The penetration of smartphones and the mobile internet subscriptions is only set to increase. Obviously, in a physical sense, the more connected devices you have the bigger the potential risk that your personal data will fall into the wrong hands. But perhaps a bigger issue to watch is the growing importance of mobile advertising. So far the mobile ad industry has been hamstrung by a number of problems regarding tracking, but these problems are fast becoming overcome. Another sign of a possible boom in mobile advertising is the positive results from Facebook’s rollout of mobile ads earlier in the year. Once advertisers decide to heavily invest in mobile, you can expect more pressure on services and platforms to leverage mobile’s unique features – such as geo-location – in order to boost advertiser ROI. What effect this has on your privacy and personal data is up to regulators such as the FTC, who just a few days ago showed how vulnerable they are to determined lobbying.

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Tags: Privacy

Comments

anon

29.12.2012

As a developer of statistical analysis software I find myself disliking what the tubes are becoming more and more every day. Reports of md5 (or worse plaintext) DB dumps from simple injection exploits makes me feel extremely uneasy. Too many people use the same password everywhere and have no idea that one leaked md5 could destroy their entire online life (especially those who post images of themselves ‘privately’).

I do like what disconnect.me is doing with their ‘Collusion’ software but the problem is more than just cookies and weak / reused passwords. Just the other day I caught someone publicly tweeting ‘Hey gimme a call ###-###-#### I’m boreeeeed’ (I can verify the number posted was in fact hers)… I immediately sent a text suggesting to delete the tweet and never do that again.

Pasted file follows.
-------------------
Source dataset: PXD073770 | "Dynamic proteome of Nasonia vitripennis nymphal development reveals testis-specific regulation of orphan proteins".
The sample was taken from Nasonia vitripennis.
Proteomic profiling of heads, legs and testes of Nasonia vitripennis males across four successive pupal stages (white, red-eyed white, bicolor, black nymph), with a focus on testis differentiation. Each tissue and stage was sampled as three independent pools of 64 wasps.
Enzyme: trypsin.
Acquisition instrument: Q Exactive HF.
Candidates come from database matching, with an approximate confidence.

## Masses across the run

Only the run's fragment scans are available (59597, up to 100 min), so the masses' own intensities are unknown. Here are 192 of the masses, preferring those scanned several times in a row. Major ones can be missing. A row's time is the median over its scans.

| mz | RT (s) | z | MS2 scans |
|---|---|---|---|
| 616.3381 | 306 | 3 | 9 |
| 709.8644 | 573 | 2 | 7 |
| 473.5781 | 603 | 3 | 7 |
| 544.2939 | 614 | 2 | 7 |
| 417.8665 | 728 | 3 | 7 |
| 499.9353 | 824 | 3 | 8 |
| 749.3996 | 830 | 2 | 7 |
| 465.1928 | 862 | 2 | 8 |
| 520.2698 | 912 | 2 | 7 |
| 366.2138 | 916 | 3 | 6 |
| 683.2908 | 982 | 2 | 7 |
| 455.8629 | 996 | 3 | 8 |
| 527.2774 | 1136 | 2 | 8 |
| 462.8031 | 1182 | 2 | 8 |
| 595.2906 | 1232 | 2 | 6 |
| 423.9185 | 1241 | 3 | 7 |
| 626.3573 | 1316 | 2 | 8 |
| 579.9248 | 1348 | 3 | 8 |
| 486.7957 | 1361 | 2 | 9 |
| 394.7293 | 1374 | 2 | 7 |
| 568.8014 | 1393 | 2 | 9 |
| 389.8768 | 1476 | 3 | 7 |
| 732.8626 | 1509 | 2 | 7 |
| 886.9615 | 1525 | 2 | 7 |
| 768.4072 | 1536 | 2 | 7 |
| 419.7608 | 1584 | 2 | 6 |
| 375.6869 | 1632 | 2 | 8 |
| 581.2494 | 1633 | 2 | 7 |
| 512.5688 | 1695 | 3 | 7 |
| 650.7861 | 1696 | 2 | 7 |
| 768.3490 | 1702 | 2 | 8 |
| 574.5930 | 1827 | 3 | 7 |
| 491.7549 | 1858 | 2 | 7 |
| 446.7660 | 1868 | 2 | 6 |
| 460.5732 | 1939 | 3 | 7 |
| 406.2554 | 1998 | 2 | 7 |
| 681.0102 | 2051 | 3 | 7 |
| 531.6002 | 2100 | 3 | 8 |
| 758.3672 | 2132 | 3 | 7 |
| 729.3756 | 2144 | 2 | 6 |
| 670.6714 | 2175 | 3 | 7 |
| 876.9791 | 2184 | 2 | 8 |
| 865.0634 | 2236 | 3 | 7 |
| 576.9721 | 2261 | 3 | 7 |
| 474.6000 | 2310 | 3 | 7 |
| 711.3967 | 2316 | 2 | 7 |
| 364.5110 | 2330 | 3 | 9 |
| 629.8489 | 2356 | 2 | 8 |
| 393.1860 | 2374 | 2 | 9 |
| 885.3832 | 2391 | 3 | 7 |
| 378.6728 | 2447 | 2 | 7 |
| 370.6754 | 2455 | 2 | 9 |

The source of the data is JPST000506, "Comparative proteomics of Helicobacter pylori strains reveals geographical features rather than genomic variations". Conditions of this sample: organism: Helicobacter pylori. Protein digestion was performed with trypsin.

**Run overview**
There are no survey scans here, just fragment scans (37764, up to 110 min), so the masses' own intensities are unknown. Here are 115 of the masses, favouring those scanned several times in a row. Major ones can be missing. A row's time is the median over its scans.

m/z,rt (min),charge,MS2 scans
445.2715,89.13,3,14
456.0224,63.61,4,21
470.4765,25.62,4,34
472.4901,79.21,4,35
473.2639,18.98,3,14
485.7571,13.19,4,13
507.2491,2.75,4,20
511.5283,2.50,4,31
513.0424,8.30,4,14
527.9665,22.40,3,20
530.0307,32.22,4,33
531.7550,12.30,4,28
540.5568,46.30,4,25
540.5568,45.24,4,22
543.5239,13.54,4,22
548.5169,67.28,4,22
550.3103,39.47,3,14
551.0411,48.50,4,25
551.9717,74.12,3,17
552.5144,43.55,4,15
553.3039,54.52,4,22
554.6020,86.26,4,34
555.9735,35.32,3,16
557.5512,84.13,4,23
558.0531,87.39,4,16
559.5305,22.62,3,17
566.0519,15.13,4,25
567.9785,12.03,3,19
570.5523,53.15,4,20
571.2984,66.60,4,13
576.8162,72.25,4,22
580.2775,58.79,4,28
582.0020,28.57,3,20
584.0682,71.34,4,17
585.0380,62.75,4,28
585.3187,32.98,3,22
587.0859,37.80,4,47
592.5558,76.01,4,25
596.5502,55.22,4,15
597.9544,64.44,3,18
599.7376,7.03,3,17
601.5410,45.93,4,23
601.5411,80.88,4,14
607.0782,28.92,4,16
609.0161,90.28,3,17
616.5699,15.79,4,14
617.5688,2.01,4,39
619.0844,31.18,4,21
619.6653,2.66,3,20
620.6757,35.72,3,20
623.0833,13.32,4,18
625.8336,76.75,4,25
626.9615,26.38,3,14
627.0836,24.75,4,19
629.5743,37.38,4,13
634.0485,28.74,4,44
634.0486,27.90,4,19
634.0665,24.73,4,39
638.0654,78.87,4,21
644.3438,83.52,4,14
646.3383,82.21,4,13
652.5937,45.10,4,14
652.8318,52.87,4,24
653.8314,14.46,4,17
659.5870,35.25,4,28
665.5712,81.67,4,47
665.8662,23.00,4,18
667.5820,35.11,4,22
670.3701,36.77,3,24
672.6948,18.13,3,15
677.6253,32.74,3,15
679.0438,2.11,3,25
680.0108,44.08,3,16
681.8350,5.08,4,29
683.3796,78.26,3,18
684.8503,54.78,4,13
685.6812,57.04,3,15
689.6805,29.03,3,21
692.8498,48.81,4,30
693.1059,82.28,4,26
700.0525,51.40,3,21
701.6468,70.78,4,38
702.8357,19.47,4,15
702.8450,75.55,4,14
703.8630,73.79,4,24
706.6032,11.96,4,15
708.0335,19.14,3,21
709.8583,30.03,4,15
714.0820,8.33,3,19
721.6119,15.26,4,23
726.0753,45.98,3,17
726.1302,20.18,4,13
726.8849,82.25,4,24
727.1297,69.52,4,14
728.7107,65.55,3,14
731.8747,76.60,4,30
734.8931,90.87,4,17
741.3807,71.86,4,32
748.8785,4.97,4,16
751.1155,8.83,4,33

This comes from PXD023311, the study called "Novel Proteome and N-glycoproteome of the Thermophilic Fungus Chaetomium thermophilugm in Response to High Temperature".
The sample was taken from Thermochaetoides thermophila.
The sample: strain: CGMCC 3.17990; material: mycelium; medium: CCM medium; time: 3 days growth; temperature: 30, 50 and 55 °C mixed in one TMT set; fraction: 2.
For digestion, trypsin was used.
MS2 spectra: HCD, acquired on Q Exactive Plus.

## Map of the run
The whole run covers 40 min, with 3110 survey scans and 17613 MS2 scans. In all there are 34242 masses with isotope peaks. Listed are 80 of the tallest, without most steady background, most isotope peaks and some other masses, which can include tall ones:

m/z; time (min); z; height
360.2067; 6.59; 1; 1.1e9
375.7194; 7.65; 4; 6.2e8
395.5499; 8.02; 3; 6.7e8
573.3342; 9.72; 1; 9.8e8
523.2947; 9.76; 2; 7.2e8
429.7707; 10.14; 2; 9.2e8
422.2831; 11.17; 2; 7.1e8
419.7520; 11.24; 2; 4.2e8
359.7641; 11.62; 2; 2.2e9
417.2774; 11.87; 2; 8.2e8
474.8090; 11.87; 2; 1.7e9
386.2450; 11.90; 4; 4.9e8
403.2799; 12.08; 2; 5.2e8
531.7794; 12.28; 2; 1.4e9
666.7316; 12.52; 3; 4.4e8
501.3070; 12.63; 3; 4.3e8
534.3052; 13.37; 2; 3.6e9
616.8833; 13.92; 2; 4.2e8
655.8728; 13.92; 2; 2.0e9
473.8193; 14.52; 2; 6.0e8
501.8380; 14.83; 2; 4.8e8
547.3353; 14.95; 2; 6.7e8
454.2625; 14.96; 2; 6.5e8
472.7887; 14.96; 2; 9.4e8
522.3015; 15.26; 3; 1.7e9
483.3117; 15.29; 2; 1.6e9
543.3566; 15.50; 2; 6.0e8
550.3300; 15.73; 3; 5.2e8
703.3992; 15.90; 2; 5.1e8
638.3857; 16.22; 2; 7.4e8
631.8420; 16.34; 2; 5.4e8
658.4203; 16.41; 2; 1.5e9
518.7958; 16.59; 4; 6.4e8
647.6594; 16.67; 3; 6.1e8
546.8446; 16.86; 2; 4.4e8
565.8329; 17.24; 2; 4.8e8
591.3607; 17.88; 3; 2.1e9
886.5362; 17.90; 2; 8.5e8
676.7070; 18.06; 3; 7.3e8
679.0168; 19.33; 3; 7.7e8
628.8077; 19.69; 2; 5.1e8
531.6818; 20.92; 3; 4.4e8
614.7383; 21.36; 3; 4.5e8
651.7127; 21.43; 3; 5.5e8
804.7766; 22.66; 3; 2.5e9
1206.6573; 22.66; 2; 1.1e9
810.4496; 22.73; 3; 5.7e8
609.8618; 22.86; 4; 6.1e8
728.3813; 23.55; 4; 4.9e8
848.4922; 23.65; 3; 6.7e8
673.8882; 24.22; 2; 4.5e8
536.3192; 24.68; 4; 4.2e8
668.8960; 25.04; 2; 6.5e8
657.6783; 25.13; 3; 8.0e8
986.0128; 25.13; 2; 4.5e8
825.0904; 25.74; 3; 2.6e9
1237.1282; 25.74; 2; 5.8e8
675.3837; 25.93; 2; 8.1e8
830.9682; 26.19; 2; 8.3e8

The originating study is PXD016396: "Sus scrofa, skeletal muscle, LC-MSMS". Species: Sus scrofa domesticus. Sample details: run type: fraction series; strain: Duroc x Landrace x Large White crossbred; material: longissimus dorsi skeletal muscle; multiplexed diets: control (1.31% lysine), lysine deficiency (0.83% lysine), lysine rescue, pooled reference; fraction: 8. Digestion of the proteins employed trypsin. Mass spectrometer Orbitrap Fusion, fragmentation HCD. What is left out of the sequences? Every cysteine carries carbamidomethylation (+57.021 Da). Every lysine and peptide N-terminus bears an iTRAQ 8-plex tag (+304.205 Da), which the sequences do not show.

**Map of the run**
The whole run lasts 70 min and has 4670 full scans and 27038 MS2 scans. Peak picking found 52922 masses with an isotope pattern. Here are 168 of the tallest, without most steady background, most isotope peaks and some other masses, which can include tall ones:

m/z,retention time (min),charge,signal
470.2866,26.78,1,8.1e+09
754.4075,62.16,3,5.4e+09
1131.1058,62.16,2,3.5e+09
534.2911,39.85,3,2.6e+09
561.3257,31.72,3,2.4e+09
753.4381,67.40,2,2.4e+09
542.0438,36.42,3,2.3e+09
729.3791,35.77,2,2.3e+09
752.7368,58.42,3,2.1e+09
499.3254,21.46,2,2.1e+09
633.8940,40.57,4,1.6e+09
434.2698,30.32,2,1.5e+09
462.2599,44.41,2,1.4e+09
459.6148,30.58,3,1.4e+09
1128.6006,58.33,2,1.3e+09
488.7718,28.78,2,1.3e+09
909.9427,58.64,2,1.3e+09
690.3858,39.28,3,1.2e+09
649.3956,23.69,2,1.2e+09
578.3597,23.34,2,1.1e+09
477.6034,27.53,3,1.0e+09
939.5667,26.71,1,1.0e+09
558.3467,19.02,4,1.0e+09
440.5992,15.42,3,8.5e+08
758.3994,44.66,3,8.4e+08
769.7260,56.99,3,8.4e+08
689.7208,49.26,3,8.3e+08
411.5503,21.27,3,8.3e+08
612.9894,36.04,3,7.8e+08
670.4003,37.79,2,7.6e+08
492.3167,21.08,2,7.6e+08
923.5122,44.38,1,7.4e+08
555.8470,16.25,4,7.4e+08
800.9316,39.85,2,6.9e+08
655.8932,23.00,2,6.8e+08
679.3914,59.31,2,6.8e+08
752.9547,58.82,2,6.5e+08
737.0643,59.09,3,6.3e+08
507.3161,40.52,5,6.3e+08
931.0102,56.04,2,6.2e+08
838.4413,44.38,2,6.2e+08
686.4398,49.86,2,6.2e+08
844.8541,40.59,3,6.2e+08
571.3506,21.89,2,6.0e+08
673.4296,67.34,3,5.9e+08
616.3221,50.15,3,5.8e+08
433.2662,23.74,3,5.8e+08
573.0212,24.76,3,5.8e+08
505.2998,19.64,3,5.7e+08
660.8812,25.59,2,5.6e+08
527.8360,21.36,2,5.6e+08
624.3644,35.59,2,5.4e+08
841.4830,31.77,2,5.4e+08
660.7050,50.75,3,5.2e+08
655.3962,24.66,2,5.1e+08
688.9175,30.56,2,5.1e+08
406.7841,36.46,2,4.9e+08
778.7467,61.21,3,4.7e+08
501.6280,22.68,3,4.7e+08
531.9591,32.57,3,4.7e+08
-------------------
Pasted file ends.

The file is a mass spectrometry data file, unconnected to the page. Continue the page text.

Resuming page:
Another huge issue I find is that most social media users simply do not care / understand the possible repercussions of freely posting everything and anything online. After reading books such as ‘We Are Anonymous’ (Parmy Olson) and seeing the types of social engineering people do for kicks caused heavy concern for my less computer savvy friends and family.

The solution is educate, not legislate. People will always do things that are illegal, the very fact that it’s illegal will entice them to do such things as exploiting weak systems to obtain lists of users / passwords. Educating computer users that : 1) once it’s on the internet (private or not, including password protected content) it will be there forever somewhere and someone can find it eventually. 2) If it sounds to good to be true I guarantee it is. There is no place that will give you an iPad for filling out a form. 3) If something is free, YOU are the product - no exceptions. 4) SSL is easy to break (google sslstrip) - do not publish content / login to accounts over public wifi (wikipedia MITM). 5) Posting your real name / info anywhere is always risky - I somewhat trust Amazon and Google (though I shudder to think what Google has on me). Be careful guys, the internets are serious business.